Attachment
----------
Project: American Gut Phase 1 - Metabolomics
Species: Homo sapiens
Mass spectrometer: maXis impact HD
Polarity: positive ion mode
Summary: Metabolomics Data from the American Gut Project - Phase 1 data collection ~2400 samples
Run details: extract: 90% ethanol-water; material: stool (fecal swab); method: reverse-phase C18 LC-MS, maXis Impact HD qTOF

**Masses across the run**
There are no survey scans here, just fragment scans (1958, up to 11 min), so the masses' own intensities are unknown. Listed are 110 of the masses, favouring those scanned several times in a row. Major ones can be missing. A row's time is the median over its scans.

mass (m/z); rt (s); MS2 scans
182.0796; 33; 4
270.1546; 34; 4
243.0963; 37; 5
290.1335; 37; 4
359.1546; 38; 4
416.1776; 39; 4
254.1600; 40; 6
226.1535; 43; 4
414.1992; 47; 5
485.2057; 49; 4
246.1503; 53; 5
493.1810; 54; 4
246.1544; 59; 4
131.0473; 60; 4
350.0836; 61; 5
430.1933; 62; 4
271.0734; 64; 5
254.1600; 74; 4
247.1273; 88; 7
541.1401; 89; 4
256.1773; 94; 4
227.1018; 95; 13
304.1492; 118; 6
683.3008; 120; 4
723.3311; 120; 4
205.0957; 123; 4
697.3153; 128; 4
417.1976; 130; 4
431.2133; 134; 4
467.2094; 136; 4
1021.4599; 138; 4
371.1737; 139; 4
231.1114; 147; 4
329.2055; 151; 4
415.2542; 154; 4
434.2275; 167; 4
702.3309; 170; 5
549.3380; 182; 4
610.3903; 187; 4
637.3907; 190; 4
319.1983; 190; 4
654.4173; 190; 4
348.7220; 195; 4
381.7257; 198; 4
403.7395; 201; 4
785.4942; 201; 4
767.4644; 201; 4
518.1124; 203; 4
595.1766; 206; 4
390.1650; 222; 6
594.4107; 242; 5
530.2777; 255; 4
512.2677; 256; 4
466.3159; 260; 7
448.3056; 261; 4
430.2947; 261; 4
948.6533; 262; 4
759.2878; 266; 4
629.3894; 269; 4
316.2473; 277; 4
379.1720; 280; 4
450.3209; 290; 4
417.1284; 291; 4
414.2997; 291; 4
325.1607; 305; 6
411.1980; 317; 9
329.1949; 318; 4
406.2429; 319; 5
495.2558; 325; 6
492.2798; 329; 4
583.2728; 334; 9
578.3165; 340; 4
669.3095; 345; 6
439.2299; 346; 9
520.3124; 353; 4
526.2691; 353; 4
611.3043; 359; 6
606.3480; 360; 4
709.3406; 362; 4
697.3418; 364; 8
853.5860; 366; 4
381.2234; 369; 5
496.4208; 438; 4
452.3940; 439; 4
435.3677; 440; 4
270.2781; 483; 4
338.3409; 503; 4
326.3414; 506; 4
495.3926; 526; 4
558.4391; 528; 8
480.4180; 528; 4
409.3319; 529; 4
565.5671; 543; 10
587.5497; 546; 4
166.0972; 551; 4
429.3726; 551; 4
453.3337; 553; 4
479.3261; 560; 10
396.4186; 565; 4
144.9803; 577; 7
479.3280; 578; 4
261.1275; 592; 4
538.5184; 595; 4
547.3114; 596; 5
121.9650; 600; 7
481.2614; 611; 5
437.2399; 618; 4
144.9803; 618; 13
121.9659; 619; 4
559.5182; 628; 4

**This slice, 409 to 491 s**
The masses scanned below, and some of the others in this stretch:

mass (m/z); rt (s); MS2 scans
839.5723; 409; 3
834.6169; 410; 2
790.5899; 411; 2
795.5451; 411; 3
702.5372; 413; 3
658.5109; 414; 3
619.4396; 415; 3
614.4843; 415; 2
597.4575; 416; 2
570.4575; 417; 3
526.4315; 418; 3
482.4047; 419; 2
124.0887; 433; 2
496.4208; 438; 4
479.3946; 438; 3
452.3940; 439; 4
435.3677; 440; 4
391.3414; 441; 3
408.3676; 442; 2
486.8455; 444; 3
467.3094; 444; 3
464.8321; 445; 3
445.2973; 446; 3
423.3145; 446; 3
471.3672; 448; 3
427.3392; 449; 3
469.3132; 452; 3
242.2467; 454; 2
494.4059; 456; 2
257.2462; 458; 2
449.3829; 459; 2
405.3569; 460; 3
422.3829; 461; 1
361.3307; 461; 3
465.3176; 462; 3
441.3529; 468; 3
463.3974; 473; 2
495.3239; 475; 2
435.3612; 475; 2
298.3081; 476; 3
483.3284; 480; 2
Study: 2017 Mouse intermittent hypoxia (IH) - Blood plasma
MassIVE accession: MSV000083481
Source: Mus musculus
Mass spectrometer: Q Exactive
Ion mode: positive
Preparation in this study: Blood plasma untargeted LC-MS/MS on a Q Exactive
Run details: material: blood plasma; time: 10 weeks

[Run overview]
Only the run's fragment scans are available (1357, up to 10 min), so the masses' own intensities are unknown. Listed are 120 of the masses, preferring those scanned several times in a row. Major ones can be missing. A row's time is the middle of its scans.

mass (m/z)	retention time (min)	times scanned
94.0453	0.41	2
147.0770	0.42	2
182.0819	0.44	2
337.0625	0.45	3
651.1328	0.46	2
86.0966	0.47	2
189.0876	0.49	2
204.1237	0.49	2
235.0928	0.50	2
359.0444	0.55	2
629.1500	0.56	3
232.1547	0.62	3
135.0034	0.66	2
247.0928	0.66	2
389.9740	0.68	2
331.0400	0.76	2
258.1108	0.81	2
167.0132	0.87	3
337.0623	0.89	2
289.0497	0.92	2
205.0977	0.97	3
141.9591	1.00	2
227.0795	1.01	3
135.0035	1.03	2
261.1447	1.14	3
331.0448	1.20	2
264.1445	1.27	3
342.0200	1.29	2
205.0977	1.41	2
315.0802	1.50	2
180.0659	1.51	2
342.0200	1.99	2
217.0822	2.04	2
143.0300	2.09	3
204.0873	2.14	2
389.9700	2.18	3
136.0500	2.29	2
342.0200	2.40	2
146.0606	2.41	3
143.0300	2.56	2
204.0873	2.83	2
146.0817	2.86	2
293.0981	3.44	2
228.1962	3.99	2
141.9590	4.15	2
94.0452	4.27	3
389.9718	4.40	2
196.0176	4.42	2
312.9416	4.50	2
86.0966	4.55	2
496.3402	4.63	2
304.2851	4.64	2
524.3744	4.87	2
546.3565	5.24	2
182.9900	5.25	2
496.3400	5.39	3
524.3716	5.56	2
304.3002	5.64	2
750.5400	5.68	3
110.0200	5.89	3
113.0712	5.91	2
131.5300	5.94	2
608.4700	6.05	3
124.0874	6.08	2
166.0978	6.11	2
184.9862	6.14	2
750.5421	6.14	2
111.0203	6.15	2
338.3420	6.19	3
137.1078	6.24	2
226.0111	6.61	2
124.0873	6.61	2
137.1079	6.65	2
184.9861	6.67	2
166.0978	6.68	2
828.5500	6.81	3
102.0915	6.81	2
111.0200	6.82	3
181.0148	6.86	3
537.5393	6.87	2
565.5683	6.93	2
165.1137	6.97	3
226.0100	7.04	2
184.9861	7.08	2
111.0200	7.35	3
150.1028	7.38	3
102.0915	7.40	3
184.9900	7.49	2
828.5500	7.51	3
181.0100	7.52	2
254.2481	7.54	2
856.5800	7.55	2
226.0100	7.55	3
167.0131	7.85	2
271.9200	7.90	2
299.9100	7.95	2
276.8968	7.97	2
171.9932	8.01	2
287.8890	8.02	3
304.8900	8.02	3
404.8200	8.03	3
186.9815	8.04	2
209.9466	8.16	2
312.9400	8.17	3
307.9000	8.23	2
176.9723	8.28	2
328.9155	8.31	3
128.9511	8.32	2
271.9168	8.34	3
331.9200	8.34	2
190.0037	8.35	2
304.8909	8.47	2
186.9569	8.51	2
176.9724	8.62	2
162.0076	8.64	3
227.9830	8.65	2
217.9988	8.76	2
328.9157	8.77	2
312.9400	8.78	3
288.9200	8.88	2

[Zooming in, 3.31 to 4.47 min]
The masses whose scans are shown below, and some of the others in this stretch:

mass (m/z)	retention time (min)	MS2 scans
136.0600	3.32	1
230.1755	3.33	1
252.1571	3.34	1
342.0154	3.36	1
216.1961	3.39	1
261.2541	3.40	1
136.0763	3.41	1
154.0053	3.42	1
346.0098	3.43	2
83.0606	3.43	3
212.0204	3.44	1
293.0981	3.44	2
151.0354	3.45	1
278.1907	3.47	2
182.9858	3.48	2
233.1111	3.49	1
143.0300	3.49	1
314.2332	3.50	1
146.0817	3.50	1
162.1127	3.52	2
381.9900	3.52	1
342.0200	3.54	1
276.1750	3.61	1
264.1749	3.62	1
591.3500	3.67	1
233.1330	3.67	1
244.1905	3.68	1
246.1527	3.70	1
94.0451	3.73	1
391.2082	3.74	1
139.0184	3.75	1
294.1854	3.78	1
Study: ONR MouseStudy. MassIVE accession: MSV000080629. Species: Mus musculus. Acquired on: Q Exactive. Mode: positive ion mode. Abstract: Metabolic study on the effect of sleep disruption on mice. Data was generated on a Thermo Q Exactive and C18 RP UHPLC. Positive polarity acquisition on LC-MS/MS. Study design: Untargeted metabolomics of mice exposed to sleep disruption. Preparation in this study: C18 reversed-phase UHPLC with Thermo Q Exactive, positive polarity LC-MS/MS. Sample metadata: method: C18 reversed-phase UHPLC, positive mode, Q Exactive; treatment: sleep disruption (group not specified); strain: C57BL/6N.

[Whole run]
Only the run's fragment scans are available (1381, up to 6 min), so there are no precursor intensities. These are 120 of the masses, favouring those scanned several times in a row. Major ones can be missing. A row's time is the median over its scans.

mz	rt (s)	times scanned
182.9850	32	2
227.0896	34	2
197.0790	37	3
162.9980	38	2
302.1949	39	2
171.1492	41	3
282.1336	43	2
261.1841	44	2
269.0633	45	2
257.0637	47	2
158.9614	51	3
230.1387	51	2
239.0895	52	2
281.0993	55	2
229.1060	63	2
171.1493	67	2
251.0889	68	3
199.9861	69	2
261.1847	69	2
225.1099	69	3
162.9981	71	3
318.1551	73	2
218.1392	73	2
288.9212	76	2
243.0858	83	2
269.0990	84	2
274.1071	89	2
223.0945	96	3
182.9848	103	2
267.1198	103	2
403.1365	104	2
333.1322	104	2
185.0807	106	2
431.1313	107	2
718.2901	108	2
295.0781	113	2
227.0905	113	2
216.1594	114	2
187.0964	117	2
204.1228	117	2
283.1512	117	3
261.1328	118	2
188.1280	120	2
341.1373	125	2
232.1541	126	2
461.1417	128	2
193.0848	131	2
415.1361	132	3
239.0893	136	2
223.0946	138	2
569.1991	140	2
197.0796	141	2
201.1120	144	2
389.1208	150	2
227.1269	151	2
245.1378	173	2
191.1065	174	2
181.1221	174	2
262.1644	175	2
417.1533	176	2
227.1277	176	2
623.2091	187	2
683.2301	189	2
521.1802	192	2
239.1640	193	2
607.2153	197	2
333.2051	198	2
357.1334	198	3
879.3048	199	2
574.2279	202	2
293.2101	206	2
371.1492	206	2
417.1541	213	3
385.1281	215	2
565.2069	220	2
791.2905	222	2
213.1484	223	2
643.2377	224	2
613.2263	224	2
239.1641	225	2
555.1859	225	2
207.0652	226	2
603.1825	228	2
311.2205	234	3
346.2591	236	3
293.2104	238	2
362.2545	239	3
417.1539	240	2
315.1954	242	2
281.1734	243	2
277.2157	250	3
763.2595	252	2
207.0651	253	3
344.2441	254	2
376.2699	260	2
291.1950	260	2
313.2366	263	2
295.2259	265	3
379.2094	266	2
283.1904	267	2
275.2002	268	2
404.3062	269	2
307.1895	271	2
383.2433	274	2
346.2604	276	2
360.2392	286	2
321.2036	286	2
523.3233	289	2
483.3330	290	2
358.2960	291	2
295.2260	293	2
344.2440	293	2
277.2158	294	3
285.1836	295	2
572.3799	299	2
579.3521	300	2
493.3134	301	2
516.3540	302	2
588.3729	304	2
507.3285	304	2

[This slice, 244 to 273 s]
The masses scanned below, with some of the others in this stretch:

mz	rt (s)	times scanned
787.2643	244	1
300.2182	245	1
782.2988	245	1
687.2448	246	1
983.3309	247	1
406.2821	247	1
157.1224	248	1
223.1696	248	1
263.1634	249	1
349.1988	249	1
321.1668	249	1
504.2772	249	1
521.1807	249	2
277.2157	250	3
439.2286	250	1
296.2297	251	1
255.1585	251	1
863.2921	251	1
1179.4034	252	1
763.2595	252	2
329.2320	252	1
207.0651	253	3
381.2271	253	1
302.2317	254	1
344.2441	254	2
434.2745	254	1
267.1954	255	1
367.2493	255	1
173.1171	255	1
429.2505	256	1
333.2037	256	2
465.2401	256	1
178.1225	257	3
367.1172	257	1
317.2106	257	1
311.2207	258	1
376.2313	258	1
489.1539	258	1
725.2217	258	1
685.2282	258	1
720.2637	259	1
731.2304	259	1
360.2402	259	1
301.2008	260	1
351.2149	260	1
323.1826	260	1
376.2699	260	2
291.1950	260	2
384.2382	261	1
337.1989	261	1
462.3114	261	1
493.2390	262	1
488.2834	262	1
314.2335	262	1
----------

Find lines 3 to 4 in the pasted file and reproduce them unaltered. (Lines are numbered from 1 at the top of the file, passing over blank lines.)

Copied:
Mass spectrometer: maXis impact HD
Polarity: positive ion mode